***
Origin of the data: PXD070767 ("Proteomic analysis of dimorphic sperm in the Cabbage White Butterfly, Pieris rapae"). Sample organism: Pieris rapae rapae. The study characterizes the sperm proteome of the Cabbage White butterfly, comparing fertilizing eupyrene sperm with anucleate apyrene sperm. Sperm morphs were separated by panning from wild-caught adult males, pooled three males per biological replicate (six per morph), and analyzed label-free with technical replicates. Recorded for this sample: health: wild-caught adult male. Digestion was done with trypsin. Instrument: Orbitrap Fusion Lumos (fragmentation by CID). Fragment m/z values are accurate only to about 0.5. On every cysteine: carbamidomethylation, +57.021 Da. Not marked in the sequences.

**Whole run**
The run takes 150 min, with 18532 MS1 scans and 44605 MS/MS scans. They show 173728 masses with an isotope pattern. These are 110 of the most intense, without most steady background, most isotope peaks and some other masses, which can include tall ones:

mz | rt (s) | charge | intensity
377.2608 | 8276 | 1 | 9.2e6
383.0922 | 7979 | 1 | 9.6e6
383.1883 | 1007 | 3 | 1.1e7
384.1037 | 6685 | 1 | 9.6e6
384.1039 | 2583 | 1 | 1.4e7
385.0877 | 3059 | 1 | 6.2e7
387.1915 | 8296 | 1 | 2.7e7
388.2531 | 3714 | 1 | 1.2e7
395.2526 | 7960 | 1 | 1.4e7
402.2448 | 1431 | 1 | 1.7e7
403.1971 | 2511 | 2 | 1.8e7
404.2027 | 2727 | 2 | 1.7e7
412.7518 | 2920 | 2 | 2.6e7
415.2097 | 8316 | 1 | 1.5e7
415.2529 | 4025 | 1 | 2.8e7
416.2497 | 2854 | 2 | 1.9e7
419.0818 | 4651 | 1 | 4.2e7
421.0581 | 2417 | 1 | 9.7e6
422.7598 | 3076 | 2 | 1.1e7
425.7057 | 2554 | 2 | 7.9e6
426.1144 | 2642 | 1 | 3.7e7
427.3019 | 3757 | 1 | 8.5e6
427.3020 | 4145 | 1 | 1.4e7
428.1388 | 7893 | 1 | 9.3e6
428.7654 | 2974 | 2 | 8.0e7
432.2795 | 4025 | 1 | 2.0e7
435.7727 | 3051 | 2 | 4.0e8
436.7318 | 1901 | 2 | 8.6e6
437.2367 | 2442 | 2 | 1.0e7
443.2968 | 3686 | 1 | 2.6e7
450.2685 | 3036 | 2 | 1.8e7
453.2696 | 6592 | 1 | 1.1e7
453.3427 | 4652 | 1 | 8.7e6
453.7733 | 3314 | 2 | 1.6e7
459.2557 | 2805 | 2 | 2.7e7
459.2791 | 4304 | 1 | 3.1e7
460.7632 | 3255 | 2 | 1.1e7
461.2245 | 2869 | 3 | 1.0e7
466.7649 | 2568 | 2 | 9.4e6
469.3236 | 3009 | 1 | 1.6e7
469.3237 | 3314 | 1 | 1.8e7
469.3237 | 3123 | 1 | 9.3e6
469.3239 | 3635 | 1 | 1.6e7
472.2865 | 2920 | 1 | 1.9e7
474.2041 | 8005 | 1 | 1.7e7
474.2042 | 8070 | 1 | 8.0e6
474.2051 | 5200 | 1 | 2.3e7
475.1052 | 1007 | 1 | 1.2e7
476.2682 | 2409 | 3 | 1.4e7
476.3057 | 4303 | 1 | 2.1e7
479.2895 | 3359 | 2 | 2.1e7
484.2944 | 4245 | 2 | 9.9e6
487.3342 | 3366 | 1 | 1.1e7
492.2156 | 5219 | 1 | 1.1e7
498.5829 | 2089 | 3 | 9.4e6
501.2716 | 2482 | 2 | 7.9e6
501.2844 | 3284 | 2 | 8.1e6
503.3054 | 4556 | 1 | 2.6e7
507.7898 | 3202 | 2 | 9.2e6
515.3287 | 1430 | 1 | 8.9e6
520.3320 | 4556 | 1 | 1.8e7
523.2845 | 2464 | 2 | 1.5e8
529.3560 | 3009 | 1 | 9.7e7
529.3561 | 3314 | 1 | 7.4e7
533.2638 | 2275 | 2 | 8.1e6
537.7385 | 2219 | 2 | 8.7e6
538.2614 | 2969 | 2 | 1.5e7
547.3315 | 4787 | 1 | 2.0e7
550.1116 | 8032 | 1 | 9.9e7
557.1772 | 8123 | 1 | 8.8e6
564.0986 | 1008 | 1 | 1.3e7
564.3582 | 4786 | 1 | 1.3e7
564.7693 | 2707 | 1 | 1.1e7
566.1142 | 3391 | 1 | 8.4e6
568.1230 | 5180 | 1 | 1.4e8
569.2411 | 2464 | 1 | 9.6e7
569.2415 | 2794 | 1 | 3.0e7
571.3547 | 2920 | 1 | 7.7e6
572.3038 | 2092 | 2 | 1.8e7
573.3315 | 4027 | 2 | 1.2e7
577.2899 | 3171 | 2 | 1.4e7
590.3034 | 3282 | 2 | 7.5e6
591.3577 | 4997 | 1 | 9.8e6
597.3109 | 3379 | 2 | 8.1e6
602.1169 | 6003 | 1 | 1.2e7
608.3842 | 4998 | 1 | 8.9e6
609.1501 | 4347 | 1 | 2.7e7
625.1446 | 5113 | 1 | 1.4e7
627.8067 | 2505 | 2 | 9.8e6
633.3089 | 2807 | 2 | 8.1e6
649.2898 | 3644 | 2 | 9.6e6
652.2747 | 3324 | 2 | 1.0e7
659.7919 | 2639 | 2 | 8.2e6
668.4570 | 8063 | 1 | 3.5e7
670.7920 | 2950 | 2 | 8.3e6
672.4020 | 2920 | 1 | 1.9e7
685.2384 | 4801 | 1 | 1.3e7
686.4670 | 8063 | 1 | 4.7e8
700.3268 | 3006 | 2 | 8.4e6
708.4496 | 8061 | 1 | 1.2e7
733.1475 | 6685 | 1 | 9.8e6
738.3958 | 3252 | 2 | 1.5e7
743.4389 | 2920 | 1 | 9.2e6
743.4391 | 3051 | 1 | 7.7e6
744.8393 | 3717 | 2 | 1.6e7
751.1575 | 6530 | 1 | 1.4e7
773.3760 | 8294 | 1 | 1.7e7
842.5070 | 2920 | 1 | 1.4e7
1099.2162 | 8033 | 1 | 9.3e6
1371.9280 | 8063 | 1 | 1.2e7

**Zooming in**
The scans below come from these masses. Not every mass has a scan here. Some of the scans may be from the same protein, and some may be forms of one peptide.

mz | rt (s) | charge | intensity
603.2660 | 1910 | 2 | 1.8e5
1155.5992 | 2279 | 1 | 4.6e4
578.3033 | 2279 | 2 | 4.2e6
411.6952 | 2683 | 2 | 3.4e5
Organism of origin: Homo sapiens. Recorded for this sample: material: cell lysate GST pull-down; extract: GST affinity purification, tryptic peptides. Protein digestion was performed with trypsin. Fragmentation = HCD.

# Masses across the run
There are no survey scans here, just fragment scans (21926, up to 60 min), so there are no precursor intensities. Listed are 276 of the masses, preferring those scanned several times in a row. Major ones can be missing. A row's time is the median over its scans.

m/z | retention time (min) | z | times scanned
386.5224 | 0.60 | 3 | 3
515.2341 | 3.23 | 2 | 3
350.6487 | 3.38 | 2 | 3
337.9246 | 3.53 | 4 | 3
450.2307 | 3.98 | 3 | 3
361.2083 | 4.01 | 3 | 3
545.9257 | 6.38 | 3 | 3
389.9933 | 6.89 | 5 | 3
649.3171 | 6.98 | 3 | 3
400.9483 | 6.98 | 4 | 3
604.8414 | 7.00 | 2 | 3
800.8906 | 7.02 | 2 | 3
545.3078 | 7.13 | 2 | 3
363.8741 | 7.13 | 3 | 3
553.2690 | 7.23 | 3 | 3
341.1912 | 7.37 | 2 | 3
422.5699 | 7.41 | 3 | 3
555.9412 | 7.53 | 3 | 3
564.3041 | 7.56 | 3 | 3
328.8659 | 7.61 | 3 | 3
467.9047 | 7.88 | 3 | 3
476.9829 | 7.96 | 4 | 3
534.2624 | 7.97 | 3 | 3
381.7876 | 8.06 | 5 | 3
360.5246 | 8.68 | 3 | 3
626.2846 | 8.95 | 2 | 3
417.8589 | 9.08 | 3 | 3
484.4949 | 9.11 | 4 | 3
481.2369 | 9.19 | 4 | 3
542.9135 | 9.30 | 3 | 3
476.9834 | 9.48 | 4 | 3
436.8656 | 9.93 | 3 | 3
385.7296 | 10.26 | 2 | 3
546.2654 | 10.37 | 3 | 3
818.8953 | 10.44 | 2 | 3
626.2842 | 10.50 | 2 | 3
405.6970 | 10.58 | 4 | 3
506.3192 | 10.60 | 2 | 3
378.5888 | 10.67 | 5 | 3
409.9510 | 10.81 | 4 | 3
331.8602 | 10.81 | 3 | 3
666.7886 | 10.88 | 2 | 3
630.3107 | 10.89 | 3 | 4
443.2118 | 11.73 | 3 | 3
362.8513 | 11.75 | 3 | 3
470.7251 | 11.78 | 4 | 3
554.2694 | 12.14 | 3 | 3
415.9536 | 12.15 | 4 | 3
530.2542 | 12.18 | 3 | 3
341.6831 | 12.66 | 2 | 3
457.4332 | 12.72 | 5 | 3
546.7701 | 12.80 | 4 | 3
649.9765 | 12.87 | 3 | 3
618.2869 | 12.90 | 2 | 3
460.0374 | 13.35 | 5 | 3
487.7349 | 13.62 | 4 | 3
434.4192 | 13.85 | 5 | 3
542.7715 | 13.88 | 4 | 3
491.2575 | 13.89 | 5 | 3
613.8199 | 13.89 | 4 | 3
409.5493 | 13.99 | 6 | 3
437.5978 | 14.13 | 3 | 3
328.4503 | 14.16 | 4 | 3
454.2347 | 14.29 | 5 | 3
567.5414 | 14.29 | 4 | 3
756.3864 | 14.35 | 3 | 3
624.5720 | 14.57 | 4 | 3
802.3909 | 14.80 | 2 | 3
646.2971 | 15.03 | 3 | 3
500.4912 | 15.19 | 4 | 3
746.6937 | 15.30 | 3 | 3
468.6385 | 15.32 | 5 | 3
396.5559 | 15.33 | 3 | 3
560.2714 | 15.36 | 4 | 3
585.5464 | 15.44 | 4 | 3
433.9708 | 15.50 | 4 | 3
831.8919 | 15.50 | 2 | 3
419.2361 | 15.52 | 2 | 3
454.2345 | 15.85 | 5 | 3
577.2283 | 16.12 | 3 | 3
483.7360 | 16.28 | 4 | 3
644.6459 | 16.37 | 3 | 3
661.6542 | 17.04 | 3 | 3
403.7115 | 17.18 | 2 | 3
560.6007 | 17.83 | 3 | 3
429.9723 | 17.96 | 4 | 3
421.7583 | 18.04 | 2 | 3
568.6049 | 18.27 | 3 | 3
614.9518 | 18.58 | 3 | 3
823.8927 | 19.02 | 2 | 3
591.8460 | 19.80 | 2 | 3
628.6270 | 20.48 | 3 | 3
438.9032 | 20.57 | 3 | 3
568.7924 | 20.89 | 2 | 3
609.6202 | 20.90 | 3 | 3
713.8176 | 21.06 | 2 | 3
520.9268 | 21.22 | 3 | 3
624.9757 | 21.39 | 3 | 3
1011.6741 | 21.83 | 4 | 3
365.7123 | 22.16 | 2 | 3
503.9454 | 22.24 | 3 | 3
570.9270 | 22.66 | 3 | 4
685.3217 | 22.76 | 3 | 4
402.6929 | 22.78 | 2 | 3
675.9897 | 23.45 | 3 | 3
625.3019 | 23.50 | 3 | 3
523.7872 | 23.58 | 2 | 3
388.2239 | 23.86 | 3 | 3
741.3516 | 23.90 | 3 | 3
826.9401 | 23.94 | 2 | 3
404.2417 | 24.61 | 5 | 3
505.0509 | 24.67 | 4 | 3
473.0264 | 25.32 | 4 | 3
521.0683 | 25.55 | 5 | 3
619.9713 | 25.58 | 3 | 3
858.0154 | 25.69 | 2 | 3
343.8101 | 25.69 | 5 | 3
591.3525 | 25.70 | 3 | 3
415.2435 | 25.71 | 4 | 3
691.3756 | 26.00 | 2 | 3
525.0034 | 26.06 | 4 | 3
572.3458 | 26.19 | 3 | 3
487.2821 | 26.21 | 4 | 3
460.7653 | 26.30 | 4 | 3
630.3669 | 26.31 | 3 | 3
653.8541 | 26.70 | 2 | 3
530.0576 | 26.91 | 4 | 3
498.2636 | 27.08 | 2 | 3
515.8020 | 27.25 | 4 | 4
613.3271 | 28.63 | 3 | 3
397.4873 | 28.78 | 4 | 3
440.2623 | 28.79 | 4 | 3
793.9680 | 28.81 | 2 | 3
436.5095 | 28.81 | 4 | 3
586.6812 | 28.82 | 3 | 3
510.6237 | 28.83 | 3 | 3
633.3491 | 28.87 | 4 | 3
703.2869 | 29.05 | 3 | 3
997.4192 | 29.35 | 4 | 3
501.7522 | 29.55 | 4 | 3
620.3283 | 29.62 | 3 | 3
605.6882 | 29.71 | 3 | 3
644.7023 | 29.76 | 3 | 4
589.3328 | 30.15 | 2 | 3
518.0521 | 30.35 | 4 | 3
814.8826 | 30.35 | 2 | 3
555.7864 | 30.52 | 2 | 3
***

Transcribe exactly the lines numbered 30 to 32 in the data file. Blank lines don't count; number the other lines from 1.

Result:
432.2795 | 4025 | 1 | 2.0e7
435.7727 | 3051 | 2 | 4.0e8
436.7318 | 1901 | 2 | 8.6e6